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October 04, 2011

Epic volcanic activity flooded Mercury's north polar region

Geological professor James W, Head III at Brown University and two dozen colleagues recently discovered that Mercury has had volcanic activity. The data came from the orbiting MESSENGER spacecraft which was sent to to examine Mercury's undiscovered northern high latitudes. The report claims that Mercury had volcanic activity 3.5-4 billion years ago. The magnitude of the volcanic activity was big enough to cover 60% of the United States. In some parts of the planet the lava was a mile deep. To distinguish lava flows on Mercury from lava flows on Earth, Professor head stated that, "the lava flows don't build volcano like we see on Hawaii; rather they cover up the place where the lava is coming out, and they're difficult to understand in the context of the current Earth eruption conditions". The MESSENGER spacecraft has been orbiting Mercury since March. The team hopes that the spacecraft MESSENGER will allow them to better understand the minerals and chemical composition in the northern high latitudes. They also hope to compare the volcanic activity on different parts of Mercury.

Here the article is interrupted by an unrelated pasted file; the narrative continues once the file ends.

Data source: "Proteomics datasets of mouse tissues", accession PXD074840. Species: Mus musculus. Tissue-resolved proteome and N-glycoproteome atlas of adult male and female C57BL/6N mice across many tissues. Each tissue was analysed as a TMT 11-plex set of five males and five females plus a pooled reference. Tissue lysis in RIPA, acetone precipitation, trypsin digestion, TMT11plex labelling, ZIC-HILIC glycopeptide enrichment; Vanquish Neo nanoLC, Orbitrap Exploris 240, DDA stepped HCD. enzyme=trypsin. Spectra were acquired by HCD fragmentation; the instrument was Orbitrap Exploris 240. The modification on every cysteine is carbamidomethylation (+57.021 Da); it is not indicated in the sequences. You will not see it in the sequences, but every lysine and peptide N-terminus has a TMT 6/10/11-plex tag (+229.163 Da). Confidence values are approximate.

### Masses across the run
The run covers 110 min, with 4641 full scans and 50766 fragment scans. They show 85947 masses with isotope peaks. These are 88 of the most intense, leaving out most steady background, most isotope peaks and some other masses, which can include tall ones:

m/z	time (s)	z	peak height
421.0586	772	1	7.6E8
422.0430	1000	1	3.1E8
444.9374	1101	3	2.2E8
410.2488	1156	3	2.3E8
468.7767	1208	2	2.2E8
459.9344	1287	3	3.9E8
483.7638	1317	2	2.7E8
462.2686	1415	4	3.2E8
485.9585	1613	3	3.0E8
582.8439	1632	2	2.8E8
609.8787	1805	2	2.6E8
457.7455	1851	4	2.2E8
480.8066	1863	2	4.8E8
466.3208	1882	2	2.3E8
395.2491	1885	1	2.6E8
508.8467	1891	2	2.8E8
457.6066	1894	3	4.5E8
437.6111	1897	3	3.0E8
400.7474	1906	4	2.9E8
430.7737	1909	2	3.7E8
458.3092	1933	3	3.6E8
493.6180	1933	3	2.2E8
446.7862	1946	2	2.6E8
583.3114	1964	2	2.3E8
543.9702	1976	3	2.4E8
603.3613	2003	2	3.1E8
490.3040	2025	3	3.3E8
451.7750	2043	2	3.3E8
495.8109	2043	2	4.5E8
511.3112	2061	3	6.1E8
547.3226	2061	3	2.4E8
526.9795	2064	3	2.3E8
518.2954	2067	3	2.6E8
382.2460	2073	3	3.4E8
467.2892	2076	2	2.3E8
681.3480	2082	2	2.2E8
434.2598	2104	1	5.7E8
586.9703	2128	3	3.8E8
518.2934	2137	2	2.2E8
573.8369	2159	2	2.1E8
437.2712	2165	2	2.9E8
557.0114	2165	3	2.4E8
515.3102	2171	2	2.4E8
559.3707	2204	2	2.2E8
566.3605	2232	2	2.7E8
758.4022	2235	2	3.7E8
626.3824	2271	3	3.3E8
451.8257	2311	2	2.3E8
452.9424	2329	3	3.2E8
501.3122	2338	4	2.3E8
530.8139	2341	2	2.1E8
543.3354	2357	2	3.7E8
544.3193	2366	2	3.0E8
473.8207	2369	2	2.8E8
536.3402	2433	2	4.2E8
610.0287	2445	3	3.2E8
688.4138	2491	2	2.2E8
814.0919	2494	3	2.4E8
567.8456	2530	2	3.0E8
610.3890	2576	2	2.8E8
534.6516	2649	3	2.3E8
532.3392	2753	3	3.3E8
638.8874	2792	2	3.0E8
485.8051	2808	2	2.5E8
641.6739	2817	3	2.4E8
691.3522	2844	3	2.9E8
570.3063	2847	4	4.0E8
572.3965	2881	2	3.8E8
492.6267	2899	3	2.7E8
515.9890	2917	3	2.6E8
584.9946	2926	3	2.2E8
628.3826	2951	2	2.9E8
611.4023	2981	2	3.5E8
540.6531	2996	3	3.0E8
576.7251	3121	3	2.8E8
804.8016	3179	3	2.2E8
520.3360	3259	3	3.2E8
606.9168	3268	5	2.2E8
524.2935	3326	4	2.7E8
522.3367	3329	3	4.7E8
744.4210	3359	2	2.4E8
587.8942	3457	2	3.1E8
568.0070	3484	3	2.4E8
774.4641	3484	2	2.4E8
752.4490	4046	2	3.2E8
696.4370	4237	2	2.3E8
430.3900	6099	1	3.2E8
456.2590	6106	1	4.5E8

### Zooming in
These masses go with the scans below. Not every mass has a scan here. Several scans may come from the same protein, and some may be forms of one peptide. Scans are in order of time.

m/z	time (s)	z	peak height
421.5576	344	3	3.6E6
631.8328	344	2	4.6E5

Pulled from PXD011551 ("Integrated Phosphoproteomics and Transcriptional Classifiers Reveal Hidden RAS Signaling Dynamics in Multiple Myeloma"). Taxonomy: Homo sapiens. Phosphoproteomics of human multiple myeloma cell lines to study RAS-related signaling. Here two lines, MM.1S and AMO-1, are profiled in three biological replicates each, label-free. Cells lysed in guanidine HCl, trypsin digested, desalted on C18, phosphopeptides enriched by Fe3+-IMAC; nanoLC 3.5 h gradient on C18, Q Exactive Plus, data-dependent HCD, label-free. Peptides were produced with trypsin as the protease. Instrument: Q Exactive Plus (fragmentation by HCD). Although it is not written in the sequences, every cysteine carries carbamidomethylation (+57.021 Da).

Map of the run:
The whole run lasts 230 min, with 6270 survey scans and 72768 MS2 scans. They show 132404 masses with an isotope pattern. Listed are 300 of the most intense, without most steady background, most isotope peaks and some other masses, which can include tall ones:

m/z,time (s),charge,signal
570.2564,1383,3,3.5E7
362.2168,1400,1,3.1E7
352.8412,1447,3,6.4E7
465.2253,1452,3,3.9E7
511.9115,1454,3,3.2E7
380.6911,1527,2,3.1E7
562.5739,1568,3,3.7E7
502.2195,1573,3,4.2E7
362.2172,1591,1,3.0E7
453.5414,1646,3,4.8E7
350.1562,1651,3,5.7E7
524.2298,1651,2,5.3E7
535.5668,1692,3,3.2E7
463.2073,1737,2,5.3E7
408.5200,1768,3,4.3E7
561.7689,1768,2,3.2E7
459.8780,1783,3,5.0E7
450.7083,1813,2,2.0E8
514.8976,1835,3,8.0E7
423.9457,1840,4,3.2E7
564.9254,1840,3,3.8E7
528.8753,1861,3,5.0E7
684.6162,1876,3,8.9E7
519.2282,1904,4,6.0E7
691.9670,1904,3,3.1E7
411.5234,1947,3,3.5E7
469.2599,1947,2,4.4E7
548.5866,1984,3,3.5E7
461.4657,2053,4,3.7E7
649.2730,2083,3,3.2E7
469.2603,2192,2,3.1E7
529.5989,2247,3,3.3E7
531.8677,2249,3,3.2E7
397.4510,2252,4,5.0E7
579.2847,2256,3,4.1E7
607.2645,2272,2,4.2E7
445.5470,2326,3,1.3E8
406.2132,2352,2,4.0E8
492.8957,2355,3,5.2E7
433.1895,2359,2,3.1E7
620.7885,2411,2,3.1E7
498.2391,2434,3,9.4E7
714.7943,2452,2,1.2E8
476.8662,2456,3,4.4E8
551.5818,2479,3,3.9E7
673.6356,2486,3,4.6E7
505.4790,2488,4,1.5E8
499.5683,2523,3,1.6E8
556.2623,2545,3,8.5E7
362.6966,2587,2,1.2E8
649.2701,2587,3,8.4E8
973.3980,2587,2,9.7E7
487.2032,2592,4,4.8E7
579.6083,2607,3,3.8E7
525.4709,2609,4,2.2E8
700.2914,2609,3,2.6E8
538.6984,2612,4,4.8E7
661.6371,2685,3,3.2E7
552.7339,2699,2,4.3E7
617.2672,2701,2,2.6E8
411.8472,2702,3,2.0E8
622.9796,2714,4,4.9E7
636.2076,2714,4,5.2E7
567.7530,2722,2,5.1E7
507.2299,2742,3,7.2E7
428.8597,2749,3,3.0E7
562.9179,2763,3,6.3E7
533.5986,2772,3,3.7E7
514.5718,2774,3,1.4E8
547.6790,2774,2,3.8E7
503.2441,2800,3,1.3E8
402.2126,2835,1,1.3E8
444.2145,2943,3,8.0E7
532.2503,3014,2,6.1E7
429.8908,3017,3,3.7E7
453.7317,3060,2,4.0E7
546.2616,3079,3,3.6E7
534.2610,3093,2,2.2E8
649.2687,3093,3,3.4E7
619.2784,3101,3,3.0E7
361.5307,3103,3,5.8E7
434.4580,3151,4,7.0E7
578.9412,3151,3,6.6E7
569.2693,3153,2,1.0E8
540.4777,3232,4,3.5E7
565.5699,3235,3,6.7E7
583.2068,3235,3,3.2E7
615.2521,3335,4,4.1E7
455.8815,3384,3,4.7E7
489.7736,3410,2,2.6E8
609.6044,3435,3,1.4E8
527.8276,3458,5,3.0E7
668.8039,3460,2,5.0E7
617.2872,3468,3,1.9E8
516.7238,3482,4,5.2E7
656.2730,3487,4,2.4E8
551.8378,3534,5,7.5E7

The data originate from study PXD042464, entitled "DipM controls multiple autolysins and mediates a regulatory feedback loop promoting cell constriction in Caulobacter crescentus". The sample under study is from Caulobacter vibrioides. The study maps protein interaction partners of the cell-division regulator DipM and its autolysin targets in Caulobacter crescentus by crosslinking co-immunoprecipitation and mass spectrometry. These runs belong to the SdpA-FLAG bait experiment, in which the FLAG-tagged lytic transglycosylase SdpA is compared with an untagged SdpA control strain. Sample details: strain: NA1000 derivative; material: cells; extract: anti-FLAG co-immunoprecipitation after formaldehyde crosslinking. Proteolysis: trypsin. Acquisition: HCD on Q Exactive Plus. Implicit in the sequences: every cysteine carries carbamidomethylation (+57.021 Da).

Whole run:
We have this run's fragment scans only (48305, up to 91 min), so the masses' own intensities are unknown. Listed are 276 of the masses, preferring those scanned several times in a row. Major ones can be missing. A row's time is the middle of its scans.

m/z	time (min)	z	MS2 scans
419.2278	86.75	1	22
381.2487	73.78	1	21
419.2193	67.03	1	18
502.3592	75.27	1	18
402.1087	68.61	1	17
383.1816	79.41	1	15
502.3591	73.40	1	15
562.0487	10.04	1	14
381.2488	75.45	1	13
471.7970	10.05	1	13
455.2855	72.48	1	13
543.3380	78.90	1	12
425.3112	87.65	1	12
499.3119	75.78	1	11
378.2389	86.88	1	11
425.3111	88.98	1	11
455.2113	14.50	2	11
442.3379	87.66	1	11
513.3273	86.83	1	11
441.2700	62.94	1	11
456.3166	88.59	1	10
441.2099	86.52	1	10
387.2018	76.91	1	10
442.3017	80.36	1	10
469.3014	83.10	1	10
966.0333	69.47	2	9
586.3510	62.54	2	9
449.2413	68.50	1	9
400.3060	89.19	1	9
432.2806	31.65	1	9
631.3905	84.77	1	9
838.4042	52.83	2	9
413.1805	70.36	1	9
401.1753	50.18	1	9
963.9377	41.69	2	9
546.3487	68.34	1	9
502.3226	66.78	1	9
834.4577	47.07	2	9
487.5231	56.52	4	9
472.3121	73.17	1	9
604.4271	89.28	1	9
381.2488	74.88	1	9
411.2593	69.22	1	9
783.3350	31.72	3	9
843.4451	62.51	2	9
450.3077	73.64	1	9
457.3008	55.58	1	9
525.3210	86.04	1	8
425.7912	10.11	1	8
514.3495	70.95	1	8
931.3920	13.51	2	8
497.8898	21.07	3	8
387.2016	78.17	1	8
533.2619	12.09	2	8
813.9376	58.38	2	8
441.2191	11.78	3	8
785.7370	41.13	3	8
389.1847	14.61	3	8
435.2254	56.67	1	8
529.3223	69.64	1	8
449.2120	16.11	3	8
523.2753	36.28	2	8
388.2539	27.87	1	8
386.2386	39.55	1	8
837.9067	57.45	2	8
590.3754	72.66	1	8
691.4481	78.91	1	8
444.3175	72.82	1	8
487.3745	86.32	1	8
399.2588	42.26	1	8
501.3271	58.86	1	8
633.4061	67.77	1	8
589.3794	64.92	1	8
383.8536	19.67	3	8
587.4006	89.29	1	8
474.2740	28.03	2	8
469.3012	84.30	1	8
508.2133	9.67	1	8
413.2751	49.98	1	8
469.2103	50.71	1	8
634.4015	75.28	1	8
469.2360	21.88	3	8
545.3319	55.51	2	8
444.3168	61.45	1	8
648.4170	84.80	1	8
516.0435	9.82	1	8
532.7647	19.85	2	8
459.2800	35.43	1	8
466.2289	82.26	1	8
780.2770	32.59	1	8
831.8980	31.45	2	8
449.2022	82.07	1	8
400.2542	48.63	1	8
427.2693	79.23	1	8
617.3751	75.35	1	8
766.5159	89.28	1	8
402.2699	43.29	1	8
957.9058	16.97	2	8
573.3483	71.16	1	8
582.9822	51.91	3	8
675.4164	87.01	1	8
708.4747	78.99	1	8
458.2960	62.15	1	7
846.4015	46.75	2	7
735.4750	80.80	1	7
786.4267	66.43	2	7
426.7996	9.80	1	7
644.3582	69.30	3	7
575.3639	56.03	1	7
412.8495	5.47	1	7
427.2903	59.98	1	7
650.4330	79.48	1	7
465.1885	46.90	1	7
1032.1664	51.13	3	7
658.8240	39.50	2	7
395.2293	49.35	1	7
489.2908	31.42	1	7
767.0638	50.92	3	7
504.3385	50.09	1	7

For more information visit,
http://www.astronomyreport.com/research/Epic_volcanic_activity_flooded_Mercurys_north_polar_region.asp

Posted by chazr at October 4, 2011 01:28 PM

Comments

The one thing that living organisms need is energy to survive, this means that extremophiles would thrive near volcanic activity if they got their main source of energy from the lava. Solid discovery.

Posted by: jeffsong at October 4, 2011 11:47 PM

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